One of the best places to start your prepping is in your pantry. Experts will tell you to get yourself a 30 day supply of food you regularly eat in place and then start expanding your storage food from there.
I tend to agree with this idea. I feel you should begin prepping with foods you already know you like and just add to that supply over time.
So how do we go about it?
If you are on a budget like most people you can’t afford to buy an extra 30 days of food all at once.
Use the one for me and one for a friend approach. When you are shopping buy your normal groceries and then add one or two extra of something like tuna or veggies for your “friend”. After a couple months you will notice you are getting quite a stash of food put away.
Don’t be tempted to put off normal shopping because you have extra on your shelf. You will only defeat the whole purpose of stocking up.
A potable water supply is an important thing to prep for. If you are a person who buys bottled water you will need to stock up for an emergency. Tainted water is a huge problem in disasters; you will want to prepare for it.
Avoid storing water in the milk jug type containers since they begin to break down and will start leaking within a few months.
Canned fruit and veggies can get you your basic nutrition in an emergency. I know they are far from perfect and probably have too much salt, sugar, GMO’s, etc but they are basic food that a lot of people eat and they store well.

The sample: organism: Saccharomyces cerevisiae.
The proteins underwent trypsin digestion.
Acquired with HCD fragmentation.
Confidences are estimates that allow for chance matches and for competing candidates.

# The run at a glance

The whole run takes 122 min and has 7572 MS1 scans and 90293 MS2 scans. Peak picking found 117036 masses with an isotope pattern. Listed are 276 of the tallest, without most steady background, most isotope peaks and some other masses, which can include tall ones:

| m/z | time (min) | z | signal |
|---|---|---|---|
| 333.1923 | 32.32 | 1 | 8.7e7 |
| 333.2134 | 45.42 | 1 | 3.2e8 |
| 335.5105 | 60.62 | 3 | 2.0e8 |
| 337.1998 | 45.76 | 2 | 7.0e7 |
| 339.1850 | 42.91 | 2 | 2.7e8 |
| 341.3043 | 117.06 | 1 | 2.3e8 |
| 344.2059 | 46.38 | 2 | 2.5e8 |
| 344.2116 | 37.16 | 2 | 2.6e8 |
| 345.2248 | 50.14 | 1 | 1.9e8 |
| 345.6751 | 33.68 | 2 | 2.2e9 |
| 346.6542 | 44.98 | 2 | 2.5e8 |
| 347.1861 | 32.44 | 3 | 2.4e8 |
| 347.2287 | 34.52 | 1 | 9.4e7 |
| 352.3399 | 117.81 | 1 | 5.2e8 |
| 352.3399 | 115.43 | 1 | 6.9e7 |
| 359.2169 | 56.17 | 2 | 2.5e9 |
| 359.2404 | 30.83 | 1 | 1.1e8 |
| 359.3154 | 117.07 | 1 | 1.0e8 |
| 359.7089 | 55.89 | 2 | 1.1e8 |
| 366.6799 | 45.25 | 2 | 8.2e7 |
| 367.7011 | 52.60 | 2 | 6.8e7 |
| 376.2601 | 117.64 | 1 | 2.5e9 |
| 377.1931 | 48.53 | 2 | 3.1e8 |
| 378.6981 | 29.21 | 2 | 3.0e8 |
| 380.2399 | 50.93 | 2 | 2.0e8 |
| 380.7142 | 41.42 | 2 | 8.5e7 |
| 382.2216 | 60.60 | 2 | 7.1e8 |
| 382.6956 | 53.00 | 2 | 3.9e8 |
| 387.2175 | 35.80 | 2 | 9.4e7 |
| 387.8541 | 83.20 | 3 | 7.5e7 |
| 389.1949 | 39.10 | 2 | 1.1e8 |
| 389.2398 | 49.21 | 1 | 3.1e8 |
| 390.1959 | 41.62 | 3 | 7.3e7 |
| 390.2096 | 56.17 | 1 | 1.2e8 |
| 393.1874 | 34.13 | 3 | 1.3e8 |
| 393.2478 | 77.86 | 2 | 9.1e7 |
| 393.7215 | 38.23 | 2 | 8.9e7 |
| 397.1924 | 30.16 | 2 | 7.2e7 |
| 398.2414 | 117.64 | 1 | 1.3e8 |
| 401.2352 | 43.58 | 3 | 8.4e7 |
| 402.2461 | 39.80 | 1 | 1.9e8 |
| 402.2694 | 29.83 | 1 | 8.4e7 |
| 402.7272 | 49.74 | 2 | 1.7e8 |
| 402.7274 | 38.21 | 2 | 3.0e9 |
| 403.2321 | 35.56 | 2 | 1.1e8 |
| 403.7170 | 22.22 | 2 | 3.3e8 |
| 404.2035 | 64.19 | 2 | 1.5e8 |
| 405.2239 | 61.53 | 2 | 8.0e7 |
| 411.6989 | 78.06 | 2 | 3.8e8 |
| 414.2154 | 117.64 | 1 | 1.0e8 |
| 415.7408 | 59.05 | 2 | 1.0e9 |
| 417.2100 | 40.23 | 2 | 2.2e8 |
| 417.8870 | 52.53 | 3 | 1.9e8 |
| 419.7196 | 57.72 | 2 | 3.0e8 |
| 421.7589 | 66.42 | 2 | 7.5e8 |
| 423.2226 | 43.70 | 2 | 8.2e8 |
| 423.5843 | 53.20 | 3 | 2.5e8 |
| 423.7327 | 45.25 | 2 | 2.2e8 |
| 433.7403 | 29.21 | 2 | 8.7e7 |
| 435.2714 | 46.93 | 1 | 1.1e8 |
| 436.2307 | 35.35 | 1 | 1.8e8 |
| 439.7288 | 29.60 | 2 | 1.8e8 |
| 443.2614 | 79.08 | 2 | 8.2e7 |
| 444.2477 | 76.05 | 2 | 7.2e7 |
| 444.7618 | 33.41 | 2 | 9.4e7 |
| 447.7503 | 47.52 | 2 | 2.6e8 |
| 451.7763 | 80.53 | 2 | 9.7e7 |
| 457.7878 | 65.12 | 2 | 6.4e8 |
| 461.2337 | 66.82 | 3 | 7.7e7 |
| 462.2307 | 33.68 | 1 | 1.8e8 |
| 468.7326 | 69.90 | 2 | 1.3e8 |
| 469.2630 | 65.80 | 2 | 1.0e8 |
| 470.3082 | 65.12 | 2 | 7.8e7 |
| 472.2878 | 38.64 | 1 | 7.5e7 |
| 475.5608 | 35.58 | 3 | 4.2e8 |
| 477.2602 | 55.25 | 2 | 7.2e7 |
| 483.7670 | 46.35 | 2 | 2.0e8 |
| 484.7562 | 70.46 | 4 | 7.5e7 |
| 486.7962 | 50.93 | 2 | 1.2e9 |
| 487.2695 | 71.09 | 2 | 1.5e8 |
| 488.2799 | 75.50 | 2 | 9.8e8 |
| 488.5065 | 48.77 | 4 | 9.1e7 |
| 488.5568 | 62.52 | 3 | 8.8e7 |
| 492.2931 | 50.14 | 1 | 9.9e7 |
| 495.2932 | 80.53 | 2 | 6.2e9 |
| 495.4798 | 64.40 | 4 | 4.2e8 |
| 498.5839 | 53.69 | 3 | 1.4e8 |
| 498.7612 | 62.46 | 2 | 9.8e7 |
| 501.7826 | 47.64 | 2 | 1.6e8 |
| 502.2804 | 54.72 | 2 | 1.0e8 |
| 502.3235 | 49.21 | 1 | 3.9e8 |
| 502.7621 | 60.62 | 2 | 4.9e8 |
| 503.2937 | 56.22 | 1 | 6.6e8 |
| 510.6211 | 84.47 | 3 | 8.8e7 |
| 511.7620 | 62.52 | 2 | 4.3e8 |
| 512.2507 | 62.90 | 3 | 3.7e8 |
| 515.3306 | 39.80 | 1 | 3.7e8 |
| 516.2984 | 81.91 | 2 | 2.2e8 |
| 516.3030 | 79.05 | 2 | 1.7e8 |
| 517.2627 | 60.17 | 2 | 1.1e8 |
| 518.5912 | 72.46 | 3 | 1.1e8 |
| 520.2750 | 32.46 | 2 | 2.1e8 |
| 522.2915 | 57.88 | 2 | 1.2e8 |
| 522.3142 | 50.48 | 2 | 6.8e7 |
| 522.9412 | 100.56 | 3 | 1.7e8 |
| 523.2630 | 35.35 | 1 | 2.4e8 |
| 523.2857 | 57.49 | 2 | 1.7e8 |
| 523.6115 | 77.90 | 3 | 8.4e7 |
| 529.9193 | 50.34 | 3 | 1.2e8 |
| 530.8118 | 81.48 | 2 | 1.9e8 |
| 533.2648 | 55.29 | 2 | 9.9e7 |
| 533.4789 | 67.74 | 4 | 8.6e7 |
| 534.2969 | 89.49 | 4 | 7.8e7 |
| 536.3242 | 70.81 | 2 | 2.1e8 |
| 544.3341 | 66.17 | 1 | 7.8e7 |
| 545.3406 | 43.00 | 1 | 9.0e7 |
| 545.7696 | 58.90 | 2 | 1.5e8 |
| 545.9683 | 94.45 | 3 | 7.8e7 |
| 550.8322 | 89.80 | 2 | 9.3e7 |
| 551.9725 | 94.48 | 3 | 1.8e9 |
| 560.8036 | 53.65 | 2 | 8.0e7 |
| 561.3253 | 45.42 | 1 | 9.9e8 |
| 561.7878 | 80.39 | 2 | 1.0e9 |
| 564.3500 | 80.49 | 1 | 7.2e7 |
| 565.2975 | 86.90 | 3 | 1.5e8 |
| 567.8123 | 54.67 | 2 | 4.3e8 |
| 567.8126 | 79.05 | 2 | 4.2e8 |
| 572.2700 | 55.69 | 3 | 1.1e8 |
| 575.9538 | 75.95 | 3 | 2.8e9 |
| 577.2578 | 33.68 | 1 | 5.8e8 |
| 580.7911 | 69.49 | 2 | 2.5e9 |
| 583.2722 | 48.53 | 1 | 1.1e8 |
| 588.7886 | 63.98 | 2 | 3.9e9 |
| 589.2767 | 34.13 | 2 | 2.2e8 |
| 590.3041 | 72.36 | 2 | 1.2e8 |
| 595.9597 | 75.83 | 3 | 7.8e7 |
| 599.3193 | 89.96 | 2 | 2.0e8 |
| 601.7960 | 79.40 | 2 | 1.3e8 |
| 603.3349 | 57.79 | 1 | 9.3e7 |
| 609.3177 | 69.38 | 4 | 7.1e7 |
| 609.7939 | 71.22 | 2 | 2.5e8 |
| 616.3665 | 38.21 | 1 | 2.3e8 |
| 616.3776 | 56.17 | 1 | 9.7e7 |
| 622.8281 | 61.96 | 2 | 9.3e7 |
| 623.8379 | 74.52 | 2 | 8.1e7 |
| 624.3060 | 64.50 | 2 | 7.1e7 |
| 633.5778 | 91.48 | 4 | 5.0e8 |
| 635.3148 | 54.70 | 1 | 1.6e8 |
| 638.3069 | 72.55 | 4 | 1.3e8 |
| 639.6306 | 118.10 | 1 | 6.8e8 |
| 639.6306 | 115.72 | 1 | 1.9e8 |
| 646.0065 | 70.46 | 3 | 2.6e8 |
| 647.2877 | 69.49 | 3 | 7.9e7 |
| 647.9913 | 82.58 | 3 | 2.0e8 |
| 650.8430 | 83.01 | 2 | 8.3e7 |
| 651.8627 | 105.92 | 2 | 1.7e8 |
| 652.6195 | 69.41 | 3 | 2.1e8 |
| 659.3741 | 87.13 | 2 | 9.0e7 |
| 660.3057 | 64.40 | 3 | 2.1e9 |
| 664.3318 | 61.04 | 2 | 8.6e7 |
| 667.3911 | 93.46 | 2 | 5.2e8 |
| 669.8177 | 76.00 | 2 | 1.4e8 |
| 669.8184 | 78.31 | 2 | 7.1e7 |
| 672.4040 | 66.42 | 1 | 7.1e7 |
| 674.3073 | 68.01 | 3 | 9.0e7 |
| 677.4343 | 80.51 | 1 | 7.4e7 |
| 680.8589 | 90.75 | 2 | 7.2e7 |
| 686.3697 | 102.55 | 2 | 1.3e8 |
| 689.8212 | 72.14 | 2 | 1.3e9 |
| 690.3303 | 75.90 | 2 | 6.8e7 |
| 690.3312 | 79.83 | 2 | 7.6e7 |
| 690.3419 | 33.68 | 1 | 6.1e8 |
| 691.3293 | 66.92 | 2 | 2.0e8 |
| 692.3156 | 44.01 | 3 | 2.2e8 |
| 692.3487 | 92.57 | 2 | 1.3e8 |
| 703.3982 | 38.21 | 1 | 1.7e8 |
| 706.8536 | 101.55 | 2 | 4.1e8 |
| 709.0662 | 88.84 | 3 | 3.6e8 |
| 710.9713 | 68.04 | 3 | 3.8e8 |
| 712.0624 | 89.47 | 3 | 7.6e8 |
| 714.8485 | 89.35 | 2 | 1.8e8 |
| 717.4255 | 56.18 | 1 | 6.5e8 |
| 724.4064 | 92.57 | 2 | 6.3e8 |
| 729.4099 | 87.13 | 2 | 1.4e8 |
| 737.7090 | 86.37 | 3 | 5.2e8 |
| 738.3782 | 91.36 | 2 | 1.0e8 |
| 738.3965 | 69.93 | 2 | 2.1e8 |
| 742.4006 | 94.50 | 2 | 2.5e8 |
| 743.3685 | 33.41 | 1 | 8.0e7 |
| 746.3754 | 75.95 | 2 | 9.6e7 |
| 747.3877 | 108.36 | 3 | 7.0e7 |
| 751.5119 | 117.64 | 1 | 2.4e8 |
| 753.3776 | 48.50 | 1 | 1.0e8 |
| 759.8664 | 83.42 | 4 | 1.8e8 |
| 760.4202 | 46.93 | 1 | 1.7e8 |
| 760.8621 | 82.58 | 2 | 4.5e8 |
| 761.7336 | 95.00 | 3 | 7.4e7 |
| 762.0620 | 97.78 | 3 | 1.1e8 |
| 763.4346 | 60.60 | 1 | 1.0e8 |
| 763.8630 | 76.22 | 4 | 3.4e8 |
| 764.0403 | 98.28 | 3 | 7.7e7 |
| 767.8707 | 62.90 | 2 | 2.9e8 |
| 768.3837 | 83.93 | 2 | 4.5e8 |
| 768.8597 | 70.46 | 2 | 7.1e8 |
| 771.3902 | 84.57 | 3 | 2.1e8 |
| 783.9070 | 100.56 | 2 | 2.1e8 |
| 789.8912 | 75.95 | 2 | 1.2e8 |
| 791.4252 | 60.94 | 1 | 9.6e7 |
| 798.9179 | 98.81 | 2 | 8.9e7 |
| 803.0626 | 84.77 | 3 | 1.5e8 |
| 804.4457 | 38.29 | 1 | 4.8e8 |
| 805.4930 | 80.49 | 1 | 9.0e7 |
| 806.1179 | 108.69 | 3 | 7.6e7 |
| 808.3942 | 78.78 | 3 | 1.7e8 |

When you get extra to put in your pantry make sure and write the date on top of the can with a marker and then rotate out and use the oldest whenever you cook with them.
Canned food can also provide an emergency source of water. In an emergency don’t drain the veggies, save the water in a pot to make a soup or even drink it later.
Beans and rice, rice and beans, beans and rice, and rice and beans. You can live a long time on eating beans and rice since it supplies a complete protein. It may get boring but it is food that will keep you going.
Make sure and do some research on how to properly store dry goods so it remains fresh and bug free.
Many will store wheat. You can do a lot of things with wheat, and it is relatively cheap from the feed store. It is even cheaper right from the farmer if you live in wheat country. The same can be said for any whole grain.
I am an odd duck in that I like MRE’s for the most part. Storing MRE’s for emergency food is an expensive option. Sure it is nice to have everything all in one nice bag but with a little research you can put together your own for a fraction of the price.
Most commercial dehydrated food is covered in sulfides. They don’t even last all that long. I have a ziplock bag of home dried apples that taste just fine, and they are about five years old.
Like MRE’s commercially dehydrated food is an expensive way to stock up on your survival food.
This is where many new preppers start, while I put it at the end for a reason. Freeze-dried food is a good long term storage item and should only be stocked once you have your basics taken care of.
This is not to say you can’t get some here and there, or even use some of it on a regular basis like we do. I am just saying buying a years supply of freeze-dried food does not give you a good rounded survival food pantry.
With a little time and effort you can easily put up your first 30 day food supply and then start working on your longer term storage plans. Make a plan with a budget and stick to it and you will come through most emergencies just fine.